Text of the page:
4. What Age Are The Kittens?
Before you do anything with a litter of kittens you’ve found, you’ll want to figure out their age. They should remain with their mother for at least 5 weeks.
Umbilical cord attached: They are 3 days or younger.
Eyes: They begin to open at 7-8 days and all eyes should be open by day 10. Their eyes generally change from blue to blue/gray then yellow/green between 6 1/2 to 7 weeks of age but can vary kitten-to-kitten and litter-to-litter. In one litter, kittens can be conceived 4-5 days apart. This also contributes to the different days the eyes open.
Ears: Their ears stand up at 3-1/2 weeks of age.
Teeth: Another way to age the kittens is by the teeth. The following is from the Cornell Book of Cats. The ages are when the teeth break the skin or ‘eruption of the teeth’ happens, or when they break the surface.
Baby teeth: Center (4) Incisors (front teeth between the canines) 2-3 weeks. Outer Incisors (still between the canines) 3-4 weeks . Canines 3-4 weeks . Upper molars (called a premolar) 2 months (8 weeks). Lower molars (called a premolar) 4-5 weeks
Adult teeth: Center (4) Incisors (front teeth between the canines) 3-1/2 to 4 months (14-16 weeks) Outer Incisors (still beaten the canines) 4 to 4-1/2 months (16-18 weeks) Canines 5 months Upper molars (called a premolar) 4-1/2 to 6 months (depending on tooth) Lower molars (called a premolar) 5-6 months for all . Upper molar in back, no baby tooth, just the molar at 4-5 months.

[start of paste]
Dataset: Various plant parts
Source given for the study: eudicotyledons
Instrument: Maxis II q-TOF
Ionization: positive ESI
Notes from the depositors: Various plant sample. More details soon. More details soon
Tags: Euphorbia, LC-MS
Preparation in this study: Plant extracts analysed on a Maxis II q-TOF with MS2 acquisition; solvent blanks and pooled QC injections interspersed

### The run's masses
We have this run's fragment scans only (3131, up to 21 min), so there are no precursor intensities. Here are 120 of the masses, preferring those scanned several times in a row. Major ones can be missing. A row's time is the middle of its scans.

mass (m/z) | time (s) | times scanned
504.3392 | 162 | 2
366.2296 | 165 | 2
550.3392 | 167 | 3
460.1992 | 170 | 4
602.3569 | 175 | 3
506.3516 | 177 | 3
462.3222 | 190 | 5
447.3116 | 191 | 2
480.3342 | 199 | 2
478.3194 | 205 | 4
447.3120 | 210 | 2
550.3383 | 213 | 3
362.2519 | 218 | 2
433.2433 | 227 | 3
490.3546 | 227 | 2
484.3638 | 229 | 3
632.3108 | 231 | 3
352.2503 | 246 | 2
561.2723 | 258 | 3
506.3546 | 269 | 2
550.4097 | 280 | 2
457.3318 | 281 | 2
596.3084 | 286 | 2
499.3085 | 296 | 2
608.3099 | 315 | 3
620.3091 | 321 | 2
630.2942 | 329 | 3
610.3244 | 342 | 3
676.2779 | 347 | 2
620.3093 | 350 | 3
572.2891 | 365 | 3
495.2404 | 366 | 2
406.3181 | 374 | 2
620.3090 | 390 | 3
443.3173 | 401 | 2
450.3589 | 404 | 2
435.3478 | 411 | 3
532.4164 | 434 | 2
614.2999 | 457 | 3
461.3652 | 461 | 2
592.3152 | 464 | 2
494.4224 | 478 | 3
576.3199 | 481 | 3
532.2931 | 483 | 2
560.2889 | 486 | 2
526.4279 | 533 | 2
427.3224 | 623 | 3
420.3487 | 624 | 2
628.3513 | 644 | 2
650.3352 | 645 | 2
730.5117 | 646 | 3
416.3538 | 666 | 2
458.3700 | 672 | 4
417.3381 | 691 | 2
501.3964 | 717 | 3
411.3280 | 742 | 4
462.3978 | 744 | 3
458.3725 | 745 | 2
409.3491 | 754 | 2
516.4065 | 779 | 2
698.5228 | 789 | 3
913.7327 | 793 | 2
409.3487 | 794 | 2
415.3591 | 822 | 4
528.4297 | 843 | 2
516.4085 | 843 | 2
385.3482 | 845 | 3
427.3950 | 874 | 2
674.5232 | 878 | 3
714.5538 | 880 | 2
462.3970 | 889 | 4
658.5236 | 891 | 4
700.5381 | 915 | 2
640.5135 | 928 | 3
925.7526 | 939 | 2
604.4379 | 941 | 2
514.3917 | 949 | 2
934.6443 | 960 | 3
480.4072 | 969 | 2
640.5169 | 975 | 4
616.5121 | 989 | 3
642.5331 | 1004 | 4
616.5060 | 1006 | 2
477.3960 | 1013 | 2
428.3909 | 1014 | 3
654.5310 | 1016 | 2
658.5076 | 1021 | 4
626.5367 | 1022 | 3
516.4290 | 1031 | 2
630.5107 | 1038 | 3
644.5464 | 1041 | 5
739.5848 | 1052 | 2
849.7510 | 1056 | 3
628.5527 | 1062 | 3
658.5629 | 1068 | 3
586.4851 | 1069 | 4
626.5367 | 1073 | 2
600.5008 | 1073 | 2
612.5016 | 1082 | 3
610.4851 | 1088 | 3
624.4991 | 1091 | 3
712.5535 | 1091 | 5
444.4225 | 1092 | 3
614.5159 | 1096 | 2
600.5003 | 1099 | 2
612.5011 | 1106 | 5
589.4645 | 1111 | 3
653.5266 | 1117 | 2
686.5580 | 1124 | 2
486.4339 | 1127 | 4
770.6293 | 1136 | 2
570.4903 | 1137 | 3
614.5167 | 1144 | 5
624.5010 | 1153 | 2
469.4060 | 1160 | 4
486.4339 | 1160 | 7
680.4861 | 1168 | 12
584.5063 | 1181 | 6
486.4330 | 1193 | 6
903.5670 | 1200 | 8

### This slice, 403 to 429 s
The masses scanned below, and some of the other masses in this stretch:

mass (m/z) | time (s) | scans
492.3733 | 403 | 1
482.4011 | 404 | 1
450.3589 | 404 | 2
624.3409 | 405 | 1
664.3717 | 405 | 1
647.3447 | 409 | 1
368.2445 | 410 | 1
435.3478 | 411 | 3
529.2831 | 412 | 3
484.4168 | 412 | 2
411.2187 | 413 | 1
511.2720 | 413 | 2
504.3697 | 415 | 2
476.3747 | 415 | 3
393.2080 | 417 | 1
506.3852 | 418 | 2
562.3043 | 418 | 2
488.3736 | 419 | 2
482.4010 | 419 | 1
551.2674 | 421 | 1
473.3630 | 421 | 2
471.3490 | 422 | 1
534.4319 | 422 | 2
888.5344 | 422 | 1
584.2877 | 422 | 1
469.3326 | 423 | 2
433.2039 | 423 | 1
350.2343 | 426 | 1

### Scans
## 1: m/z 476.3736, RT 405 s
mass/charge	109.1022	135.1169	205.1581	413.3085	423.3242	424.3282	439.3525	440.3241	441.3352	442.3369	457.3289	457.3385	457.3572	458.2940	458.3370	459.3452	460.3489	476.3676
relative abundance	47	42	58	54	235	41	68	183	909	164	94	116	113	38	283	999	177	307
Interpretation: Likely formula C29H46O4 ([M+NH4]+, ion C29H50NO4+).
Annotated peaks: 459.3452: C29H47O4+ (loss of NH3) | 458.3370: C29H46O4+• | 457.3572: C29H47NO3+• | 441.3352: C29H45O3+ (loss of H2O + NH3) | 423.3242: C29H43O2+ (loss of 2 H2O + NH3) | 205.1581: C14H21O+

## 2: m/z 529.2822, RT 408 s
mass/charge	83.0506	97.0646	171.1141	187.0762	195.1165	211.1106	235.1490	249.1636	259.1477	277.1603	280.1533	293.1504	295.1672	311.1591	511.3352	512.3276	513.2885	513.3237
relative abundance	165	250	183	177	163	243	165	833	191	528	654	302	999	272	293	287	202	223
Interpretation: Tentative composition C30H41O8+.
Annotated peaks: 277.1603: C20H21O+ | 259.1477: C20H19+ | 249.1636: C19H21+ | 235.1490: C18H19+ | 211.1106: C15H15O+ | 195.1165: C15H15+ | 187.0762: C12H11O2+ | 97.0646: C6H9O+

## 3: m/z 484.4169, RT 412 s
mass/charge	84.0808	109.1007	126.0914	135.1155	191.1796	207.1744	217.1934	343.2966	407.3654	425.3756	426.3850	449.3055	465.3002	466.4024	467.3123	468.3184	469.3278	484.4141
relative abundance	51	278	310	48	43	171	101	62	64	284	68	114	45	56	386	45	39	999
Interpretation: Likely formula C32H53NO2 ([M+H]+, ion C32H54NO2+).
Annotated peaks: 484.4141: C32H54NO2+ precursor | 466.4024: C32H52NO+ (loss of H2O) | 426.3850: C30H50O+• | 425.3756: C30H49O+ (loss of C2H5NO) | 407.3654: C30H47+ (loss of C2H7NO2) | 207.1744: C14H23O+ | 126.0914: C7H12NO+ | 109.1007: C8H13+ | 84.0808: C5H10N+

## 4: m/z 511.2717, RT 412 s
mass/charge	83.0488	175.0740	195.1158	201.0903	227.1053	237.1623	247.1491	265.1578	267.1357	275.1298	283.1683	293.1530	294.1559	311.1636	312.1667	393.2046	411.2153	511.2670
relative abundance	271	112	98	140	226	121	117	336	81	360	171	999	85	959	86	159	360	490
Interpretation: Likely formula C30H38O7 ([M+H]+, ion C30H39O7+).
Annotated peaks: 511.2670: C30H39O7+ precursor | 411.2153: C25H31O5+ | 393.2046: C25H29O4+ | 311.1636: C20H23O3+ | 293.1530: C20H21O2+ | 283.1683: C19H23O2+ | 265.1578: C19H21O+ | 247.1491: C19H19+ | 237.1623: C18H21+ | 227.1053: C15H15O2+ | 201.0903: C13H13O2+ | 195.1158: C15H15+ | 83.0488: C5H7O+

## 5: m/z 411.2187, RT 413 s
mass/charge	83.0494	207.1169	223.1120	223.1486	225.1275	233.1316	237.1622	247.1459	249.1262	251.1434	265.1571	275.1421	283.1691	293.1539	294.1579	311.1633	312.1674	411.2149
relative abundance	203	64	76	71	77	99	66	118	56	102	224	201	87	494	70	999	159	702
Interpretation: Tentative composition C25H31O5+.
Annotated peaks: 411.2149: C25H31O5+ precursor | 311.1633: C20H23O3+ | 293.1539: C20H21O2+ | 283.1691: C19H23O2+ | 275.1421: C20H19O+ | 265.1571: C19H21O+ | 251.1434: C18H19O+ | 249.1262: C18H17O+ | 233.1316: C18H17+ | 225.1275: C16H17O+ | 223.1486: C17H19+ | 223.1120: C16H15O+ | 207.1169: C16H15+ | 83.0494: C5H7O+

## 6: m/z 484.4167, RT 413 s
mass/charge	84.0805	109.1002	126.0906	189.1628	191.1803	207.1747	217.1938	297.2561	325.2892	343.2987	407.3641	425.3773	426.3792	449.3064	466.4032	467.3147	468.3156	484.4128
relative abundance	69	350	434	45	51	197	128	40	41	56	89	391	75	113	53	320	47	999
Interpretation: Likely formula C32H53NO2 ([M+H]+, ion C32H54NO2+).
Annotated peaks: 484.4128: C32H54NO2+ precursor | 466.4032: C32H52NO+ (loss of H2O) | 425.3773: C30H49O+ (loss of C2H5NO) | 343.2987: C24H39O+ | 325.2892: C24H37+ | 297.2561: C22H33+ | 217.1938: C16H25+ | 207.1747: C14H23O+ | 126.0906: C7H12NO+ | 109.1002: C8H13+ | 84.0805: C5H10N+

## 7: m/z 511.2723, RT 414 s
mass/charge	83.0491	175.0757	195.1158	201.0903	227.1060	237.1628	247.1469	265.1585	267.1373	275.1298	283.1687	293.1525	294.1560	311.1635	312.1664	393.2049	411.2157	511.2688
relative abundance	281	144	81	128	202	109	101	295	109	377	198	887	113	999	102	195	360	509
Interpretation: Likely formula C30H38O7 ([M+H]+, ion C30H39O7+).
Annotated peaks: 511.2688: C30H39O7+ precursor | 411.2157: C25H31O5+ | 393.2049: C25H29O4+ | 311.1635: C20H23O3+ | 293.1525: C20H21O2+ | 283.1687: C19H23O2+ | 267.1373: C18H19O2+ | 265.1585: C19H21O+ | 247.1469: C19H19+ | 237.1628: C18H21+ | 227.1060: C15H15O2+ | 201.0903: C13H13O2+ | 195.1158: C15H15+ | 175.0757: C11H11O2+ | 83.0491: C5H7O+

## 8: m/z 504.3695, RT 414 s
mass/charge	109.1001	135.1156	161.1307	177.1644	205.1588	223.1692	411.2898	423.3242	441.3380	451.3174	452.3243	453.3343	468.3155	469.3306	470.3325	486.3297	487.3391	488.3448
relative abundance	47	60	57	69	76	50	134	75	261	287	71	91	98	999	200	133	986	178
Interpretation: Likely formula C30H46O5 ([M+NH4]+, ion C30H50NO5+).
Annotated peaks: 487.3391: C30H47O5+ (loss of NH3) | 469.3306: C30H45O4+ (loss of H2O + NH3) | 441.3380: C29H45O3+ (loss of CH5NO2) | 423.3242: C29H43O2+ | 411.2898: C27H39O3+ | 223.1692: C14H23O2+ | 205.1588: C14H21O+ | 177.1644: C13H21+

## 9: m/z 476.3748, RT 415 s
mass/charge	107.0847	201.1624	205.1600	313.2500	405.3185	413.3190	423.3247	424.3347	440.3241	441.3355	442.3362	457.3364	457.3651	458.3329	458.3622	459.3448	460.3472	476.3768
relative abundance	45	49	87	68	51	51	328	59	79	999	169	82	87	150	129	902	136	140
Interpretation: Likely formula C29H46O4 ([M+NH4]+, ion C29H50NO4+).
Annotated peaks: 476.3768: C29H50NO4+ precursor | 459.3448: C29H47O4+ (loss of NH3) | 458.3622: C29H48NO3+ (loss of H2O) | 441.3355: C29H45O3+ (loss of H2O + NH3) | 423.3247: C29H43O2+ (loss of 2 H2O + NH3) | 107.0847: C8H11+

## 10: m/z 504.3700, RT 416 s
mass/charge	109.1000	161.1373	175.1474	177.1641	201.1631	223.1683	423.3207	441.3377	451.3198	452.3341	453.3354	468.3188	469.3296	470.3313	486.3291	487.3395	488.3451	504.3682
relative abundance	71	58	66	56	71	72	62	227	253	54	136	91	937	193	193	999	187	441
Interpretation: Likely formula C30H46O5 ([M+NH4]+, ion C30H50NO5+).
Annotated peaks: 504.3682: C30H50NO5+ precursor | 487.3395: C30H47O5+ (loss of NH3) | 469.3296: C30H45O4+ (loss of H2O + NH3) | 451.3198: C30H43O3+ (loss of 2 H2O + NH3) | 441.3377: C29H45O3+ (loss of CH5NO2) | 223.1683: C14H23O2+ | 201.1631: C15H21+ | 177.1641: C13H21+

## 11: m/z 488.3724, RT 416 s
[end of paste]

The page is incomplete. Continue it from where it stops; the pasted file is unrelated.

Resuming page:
Mobility: They are unstable on their feet until they are around 4 weeks of age and can run pretty well by 5 weeks. If you see kittens running around a yard, they are at least 5-6 weeks old.
Eating: They generally are eating on their own between 5 and 6 weeks of age. Some will eat as young as 4 weeks and some will take as long as 8 weeks to stop the bottle if you are bottle feeding. The older kittens who refuse to leave the bottle are generally needing the one-on-one affection they are receiving.
5. Are You Prepared To Do What’s Best For The Kittens?
If you discover that mom has been hit by a car, or if for any reason it appears that she is not coming back, you should remove the kittens. This is crucial to their survival. You must be prepared to see this project through to weaning if you decide to intervene! If not, bring them to someone who can care for them properly.
If you take the kittens in, it is unlikely that you will find an organization with available staff or volunteers to take on bottle-feeding on short notice. Some organizations do have experienced bottle-feeders, but prior logistical planning is necessary. Animal shelters and veterinarians generally do not take in newborn kittens, since they do not have the staff to feed and stimulate them for elimination around-the-clock.
If you cannot foster the kittens, find someone who will before you remove them.
Sources: Animal Alliance Agency & MultiCoPets.org